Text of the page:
The poverty rate in Malaysia has also considerably worsened after repeat lockdowns that have badly affected income streams for many informal workers.
The government revealed last month that Malaysia’s absolute poverty rate rose to 8.4 per cent last year compared to 5.6 per cent in 2019. This translated into 580,000 households slipping into the lower-income bracket.
Economist Muhammed Abdul Khalid, the managing director of research outfit DM Analytics, said that Malaysia is already facing a national crisis in terms of food access and malnutrition among vulnerable households. “20 per cent of Malaysian children are malnourished, this is the biggest issue that will impact us in the long run,” said Dr Muhammed.
Hunger is particularly acute in India, which slipped seven spots to be ranked 101 among 116 countries in the Global Hunger Index 2021 released this week.
It was placed in the “serious” hunger category and ranked behind Nepal (76), Pakistan (92) and Bangladesh (76). The report stated that 15.3 per cent of India’s population is undernourished and 17.3 per cent of children under five suffer from child wasting.
“People have been severely hit by Covid-19 and by pandemic-related restrictions in India, the country with the highest child wasting rate worldwide,” the report said.
Millions of people remain excluded from the public ration distribution system because the government uses outdated population data to calculate beneficiaries. A recent analysis showed that over 100 million people entitled to food rations are not getting them.
Another event that affected food security for some in India was the swarms of locusts that invaded several parts of the country and Iran, as well as neighbouring Pakistan, last year. Scientists say that extreme temperatures in the region assisted the breeding of the insects, which also devoured crops on a large-scale in Africa.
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For a number of low-income families in Thailand, food or daily necessities distributed by non-government organisations (NGOs) have been a godsend.
“Without them, we wouldn’t have anything to eat,” said Madam SompornBoonnoi, 46, a widow who has two children aged 10 and 15.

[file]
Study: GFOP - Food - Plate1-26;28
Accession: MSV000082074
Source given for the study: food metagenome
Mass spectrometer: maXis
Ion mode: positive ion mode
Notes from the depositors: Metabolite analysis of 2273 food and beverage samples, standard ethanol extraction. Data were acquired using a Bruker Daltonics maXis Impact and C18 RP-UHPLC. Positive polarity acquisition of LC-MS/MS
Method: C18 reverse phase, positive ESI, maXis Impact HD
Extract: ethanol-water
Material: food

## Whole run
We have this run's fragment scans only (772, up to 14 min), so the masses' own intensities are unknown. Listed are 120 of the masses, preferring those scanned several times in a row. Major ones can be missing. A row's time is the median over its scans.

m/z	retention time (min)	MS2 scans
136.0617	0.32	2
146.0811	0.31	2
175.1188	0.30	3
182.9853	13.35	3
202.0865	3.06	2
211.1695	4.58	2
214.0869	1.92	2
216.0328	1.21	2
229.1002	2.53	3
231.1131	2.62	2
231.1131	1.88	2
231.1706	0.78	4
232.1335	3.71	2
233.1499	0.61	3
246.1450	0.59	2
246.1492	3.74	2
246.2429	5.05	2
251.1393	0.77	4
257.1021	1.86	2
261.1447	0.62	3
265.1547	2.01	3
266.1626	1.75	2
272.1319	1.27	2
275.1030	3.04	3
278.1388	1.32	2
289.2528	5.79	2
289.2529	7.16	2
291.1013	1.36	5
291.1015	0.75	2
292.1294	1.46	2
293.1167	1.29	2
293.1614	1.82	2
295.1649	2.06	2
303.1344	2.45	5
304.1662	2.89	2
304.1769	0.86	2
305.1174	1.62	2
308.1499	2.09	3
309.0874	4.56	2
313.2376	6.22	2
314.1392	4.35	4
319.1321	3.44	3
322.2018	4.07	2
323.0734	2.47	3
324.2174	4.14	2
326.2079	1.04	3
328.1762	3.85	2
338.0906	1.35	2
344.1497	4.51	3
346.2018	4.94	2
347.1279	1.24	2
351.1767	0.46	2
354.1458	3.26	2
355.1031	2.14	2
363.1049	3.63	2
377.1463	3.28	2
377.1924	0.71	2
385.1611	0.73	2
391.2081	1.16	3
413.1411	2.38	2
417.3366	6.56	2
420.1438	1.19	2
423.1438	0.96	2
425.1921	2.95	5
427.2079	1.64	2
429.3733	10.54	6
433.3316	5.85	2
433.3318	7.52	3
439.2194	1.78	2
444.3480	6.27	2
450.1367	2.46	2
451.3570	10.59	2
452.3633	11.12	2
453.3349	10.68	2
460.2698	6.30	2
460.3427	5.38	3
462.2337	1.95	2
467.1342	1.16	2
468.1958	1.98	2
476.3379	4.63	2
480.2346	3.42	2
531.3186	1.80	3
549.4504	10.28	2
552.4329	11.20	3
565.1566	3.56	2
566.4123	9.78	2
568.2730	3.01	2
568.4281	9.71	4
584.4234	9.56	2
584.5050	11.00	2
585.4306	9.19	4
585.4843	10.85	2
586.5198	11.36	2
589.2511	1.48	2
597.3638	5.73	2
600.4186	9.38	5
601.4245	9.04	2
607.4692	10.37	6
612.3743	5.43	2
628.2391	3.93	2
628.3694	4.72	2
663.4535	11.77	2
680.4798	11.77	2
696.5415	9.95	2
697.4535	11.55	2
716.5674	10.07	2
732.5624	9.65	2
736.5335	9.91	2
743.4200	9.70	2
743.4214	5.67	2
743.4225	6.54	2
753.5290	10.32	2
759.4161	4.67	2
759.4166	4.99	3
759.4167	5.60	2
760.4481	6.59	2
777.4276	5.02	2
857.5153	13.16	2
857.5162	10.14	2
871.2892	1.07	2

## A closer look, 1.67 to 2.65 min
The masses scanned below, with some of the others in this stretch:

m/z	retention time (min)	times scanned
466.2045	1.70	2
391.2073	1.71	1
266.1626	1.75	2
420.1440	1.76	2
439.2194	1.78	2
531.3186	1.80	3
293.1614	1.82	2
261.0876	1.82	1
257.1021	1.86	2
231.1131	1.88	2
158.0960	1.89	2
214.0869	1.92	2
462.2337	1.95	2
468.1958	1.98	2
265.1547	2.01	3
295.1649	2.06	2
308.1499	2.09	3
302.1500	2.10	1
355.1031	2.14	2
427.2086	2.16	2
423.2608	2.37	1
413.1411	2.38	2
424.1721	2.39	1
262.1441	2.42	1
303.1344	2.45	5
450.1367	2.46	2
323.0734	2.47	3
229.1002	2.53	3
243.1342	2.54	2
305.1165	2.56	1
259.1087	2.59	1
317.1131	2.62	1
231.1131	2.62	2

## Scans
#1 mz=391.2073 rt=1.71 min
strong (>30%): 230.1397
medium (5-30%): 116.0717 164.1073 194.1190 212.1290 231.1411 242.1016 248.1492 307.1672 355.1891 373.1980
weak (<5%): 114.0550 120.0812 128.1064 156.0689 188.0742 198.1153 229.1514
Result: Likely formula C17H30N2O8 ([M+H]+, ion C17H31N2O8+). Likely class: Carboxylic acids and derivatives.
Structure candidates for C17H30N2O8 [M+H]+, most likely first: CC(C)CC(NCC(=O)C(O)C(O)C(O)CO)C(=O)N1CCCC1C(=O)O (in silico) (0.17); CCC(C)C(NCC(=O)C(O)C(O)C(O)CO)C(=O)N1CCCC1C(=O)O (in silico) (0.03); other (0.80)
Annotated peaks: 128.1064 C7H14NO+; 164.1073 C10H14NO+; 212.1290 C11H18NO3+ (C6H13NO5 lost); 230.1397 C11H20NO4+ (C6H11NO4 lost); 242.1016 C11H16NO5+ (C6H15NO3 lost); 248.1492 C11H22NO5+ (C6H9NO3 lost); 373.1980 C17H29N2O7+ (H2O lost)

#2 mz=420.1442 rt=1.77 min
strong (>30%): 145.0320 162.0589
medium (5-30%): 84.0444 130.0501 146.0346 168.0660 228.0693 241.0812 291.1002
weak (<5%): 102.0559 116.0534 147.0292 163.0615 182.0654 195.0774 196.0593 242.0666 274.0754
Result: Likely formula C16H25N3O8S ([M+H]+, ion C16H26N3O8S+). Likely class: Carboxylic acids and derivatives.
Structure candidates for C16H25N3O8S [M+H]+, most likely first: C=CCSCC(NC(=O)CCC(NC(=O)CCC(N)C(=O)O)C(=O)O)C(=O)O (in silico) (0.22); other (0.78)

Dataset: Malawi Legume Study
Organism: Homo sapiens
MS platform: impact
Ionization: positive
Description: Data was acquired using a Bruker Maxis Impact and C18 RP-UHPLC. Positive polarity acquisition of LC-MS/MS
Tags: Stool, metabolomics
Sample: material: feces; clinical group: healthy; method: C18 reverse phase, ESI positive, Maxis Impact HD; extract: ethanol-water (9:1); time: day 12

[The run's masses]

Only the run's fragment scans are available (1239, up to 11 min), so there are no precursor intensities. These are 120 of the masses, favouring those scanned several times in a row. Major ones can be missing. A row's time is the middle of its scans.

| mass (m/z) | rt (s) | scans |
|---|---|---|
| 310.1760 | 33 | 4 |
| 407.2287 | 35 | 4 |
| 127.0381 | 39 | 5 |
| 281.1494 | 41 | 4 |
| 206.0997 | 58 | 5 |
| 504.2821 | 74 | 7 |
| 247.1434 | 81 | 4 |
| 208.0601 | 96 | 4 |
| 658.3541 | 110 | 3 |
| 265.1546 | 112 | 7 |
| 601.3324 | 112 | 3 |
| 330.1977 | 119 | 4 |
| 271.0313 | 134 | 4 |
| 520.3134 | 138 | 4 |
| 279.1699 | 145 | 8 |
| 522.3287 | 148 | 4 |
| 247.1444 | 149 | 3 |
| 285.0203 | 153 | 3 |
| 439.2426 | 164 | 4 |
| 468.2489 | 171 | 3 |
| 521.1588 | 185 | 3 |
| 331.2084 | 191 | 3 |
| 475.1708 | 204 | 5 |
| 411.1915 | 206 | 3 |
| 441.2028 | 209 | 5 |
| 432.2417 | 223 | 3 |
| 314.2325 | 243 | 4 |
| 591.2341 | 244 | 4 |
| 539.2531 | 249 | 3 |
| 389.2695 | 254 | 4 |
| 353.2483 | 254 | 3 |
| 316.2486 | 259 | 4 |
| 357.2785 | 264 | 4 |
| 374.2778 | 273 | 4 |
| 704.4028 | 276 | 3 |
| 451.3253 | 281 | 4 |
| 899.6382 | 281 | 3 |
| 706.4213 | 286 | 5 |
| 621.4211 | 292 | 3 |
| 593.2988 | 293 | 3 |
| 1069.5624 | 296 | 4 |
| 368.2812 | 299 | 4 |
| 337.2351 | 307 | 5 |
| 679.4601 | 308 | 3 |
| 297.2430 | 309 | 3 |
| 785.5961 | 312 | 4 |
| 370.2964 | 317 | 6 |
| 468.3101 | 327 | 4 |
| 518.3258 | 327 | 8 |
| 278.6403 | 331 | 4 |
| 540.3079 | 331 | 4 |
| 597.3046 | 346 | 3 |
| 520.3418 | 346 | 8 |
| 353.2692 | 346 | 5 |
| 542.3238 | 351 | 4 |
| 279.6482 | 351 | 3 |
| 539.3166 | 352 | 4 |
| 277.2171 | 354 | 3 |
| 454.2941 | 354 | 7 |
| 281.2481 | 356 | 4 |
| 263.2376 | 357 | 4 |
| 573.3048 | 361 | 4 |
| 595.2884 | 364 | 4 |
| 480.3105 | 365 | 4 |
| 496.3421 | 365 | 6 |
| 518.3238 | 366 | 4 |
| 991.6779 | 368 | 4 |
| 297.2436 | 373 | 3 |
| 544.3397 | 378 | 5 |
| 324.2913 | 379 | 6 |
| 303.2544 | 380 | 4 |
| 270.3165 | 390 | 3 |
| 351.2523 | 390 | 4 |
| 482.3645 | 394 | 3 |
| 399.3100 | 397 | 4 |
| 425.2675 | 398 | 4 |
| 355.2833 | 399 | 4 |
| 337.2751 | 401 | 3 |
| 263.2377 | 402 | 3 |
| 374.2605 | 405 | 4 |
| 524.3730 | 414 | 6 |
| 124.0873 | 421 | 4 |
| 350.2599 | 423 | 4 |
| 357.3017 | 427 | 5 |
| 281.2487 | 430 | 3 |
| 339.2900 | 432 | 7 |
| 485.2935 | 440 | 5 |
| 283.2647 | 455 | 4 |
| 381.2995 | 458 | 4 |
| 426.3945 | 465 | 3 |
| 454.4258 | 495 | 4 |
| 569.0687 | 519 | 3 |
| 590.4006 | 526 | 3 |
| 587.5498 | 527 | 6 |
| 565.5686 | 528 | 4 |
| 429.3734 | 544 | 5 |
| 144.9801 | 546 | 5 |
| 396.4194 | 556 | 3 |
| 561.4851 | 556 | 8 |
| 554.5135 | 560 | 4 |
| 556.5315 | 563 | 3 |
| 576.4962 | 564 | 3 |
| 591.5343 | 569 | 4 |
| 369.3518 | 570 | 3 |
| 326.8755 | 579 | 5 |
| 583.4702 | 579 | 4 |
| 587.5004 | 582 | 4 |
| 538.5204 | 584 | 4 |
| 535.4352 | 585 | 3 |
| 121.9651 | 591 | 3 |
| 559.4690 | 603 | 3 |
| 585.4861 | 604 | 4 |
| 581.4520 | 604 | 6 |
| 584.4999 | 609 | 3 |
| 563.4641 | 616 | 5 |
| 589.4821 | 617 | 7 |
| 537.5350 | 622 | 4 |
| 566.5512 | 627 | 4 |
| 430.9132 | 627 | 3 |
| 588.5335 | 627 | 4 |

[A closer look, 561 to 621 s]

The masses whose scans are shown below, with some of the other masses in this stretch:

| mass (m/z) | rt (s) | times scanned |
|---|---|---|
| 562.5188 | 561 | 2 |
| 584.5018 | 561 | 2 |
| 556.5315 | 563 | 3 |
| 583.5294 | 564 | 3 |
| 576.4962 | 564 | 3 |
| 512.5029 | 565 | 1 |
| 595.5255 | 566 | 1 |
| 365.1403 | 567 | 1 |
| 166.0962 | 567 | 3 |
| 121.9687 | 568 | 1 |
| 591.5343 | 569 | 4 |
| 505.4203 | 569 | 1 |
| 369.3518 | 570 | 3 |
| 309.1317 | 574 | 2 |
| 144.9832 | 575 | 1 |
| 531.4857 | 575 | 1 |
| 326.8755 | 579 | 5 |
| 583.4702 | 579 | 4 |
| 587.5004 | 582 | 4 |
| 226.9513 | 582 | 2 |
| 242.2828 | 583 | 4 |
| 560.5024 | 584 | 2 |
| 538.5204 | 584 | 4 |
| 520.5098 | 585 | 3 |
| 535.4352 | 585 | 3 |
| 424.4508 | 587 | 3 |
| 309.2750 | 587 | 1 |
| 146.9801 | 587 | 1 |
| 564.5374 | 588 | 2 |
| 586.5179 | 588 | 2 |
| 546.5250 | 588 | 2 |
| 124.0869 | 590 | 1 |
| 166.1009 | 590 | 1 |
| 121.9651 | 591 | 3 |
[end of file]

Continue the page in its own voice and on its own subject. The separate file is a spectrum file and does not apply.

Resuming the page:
Gesturing to the bags of instant noodles and dry food in her home in the Klong Toey slums, Madam Somporn added: “It’s the only way we can survive.”
The pandemic pushed almost 800,000 more Thai people into poverty last year, a study by the Thailand Science Research and Innovation found.
And with Covid-19 curbs – only recently lifted – that locked down cities, shuttered businesses and restricted travel and movement, thousands have lost their jobs or had their working hours and wages cut.
While the government has implemented measures to cushion the financial blow, many grassroots groups and NGOs have been plugging the gaps by distributing food and necessities to the needy.
In Indonesia, the centuries-old, widely-believed notion that it is “a major sin to leave your neighbour hungry” has long made the country relatively resilient against hunger, but undernourishment affects a large swathe of the population.
“Indonesia doesn’t have any cases of famine. Our problem is undernourishment, which accounts for about 8 per cent of the population,” said Mr Agung Hendriadi, the head of Indonesia’s food security agency.
“Our challenge is distribution, not availability, of food. We are more than 17,000 islands and there are regions with surplus of food and others with deficits. We are consistently monitoring to fill any gap.”
Nevertheless, observers noted that unreported food shortages in the world’s largest archipelagic nation could be possible from time to time.